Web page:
Beyond the usual suspects: Participation and engagement of young people in research

Stream: Children and participation
Date: Tuesday, 10 September 2019
Time: 3.45 pm – 5.05 pm


The impetus for methodological innovation in the field of childhood and youth studies, culminating in participatory research methods, is largely driven by an intent to overturn traditional representations of young people and children as passive subjects and bring to the fore their agency, expertise and voice. However, recent debates query the plethora of methodological claims to empowerment, authenticity and voice, that mark the field of participatory research methods. In this paper, we take up these critiques. We outline a participatory or engagement process trialled in a research project that sought to address questions of representation. The engagement process, underpinned by an ethic of care and representational justice, aimed to generate a relational understanding of voice and policy-relevant outcomes. In the project 'Stories of resourcing and resourcefulness', we gathered biographical narratives from 44 young people with complex needs. The engagement process in the research included ongoing and flexible forms of consultations with all participants as a means of ensuring inclusive representation and responsiveness to trauma and mechanisms young people had developed to keep themselves safe. The paper elaborates on this design, its merits and lessons learned with respect to debates about who should drive research agendas, young people's representation and how we might strive to enable young people’s experiences to shed light on the services and systems that affect them.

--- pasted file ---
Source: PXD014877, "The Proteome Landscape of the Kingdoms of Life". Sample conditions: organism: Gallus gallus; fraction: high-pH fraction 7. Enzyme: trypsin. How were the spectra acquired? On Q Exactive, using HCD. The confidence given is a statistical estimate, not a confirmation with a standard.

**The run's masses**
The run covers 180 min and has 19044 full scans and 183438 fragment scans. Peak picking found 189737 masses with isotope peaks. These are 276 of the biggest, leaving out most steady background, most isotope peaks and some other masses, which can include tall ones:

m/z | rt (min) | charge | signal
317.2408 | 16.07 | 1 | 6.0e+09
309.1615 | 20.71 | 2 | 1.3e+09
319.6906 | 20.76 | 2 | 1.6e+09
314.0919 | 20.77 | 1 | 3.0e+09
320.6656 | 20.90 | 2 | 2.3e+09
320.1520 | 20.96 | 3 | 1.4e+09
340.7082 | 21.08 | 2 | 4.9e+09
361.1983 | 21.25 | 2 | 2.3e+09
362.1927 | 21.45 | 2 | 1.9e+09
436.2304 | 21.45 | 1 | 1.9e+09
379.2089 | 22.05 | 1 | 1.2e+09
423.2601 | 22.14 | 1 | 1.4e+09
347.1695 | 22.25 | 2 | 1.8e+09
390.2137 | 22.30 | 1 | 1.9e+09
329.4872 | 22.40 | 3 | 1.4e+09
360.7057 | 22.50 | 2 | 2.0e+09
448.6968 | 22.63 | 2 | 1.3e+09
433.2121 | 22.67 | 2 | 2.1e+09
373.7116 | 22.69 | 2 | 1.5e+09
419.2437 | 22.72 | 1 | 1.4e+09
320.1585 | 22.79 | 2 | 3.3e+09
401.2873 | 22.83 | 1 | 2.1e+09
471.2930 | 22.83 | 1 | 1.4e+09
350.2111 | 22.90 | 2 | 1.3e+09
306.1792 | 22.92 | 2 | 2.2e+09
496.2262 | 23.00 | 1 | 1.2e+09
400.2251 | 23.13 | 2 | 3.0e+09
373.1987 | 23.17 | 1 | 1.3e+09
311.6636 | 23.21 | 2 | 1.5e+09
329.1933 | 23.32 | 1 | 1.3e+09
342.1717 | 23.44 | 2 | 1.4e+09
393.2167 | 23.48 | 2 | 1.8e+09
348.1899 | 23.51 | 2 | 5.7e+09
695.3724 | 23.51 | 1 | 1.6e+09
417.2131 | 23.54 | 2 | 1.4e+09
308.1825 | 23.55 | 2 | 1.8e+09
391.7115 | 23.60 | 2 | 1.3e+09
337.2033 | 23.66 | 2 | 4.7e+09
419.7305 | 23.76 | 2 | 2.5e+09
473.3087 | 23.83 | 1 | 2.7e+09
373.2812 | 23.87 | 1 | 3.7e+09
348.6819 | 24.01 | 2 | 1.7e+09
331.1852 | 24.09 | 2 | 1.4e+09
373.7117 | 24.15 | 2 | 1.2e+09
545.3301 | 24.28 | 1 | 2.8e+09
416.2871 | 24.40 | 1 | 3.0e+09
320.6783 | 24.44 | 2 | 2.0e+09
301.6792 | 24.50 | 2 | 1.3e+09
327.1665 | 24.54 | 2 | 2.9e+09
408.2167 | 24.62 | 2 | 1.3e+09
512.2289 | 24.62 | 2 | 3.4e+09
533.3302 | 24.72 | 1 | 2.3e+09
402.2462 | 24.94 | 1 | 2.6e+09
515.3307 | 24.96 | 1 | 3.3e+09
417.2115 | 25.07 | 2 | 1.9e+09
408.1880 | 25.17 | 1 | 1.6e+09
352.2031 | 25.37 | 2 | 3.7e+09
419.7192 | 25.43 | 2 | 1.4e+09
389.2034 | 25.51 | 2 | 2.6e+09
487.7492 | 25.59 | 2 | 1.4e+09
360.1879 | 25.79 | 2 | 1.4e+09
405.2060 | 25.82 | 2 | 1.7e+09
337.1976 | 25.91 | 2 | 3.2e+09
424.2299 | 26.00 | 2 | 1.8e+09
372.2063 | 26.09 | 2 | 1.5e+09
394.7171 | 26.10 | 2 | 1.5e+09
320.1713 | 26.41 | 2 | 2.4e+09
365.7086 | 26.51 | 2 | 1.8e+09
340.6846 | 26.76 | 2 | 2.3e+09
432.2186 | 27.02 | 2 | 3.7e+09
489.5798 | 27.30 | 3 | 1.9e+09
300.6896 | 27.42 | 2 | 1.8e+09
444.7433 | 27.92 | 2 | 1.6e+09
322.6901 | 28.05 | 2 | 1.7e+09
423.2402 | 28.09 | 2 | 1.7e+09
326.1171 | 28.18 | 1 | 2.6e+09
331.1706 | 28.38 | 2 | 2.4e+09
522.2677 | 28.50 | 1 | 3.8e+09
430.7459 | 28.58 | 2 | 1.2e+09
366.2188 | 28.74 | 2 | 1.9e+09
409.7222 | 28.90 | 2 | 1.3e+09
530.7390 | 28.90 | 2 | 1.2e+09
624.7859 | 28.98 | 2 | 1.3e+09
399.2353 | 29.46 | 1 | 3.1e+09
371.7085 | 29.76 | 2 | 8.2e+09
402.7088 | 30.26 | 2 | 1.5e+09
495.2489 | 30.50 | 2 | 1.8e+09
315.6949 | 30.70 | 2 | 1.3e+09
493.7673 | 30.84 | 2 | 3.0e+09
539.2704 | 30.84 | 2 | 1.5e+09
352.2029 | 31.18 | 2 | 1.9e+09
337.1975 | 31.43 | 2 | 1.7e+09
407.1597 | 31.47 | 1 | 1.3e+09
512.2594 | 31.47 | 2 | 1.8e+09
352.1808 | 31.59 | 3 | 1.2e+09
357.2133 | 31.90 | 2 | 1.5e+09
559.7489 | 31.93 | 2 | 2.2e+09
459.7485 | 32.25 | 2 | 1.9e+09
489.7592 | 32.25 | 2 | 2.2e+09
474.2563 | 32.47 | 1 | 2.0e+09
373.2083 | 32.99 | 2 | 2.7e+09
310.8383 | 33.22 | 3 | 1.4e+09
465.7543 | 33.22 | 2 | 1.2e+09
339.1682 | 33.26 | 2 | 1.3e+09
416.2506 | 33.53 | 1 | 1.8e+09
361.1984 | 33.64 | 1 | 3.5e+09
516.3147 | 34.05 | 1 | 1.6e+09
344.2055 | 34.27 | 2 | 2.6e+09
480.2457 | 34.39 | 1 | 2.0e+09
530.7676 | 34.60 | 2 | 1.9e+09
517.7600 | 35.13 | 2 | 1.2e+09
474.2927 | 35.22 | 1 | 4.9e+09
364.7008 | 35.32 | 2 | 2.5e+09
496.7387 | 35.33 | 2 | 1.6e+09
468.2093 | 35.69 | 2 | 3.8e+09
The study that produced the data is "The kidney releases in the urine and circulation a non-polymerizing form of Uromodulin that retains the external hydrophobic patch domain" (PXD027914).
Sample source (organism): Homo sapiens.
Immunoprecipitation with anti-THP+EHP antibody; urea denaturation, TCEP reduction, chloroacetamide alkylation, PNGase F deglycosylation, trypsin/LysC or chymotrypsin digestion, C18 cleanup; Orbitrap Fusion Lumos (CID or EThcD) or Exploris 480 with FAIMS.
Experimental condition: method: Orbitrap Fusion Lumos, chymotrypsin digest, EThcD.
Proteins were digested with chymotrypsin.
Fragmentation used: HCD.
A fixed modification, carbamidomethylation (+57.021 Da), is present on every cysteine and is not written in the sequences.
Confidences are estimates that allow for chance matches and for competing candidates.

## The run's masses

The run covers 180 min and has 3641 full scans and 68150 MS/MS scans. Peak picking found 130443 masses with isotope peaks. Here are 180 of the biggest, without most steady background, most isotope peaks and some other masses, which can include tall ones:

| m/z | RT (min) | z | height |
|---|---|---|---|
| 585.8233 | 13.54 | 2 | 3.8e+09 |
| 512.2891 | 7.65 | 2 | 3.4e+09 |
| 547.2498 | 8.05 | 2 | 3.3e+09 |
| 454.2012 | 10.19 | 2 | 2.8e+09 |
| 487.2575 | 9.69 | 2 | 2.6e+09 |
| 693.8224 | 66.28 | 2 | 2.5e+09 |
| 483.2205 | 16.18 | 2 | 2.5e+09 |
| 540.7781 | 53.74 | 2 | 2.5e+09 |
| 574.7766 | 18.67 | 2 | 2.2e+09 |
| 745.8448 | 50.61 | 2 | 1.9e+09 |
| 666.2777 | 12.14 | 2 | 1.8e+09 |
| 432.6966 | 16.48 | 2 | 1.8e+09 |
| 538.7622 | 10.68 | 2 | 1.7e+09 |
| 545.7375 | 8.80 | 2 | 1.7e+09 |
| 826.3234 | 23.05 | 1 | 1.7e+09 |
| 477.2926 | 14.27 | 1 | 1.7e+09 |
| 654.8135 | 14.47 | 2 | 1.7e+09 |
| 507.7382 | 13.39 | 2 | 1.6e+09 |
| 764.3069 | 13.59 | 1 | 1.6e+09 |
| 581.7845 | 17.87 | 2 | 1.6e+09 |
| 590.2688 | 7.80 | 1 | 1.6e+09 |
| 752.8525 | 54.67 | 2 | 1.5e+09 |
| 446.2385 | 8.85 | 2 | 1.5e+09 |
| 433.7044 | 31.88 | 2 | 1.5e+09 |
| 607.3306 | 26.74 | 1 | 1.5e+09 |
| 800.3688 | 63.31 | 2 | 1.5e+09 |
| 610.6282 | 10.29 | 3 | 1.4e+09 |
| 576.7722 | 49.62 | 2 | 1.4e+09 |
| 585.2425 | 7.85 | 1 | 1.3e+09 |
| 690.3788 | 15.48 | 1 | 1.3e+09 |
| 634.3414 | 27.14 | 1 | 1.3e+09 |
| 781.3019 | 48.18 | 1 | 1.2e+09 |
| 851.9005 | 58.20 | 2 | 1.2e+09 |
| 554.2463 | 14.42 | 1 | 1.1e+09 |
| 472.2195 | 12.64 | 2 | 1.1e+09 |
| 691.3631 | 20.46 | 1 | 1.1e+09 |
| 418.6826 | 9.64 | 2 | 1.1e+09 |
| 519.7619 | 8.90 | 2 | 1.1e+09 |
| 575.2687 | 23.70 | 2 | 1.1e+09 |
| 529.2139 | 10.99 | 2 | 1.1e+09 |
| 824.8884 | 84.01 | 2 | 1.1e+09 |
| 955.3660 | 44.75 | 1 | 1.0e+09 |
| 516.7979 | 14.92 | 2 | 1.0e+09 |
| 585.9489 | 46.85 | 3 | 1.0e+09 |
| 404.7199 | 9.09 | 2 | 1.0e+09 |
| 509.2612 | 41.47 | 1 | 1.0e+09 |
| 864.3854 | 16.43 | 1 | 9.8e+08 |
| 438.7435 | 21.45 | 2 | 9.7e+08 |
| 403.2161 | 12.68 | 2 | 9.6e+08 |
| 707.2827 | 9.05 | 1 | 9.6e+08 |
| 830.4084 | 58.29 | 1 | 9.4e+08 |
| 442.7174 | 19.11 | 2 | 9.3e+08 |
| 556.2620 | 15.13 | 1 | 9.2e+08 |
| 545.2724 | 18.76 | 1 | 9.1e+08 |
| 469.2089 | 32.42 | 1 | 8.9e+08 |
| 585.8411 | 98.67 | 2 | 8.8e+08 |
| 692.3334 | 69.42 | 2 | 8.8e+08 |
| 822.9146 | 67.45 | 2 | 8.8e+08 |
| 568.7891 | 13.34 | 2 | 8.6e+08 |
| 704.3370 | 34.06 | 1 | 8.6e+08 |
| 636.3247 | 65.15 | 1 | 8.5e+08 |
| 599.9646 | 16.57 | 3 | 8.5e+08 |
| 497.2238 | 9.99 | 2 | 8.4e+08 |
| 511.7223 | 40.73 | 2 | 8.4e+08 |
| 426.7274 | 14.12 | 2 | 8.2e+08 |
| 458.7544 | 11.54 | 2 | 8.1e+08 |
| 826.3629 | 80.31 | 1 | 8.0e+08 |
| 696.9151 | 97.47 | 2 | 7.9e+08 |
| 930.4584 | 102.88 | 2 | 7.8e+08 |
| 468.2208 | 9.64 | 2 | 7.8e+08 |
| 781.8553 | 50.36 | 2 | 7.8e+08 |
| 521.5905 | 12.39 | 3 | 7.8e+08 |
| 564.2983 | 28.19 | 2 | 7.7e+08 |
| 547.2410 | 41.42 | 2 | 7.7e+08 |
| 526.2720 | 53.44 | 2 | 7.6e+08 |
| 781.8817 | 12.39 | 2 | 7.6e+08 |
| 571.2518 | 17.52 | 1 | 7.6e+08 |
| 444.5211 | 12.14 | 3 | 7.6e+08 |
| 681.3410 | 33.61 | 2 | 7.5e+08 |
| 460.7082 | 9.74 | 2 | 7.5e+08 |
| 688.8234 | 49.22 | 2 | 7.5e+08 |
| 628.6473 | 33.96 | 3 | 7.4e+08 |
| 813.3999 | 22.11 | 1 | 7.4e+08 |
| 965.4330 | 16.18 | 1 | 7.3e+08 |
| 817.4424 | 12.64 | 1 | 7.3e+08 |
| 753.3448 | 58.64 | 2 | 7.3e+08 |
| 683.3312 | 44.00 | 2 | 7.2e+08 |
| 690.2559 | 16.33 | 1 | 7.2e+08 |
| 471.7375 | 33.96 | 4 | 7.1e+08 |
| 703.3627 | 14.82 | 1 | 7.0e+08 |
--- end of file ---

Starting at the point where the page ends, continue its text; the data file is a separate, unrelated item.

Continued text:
Cathy Thomson (Presenter), SPRC
Cathy Thomson is a research Fellow at SPRC, UNSW Sydney. Cathy has been involved in academic and applied research and program evaluations based on mixed methods and quasi experimental design for over 20 years. She specialises in research on the characteristics and processes of service systems that assist or prevent older people and their carers, young people and other vulnerable population groups accessing services and resources that support health and well-being. She has worked closely with commonwealth and state government departments and community organisations in the evaluation of the provision and coordination of social services.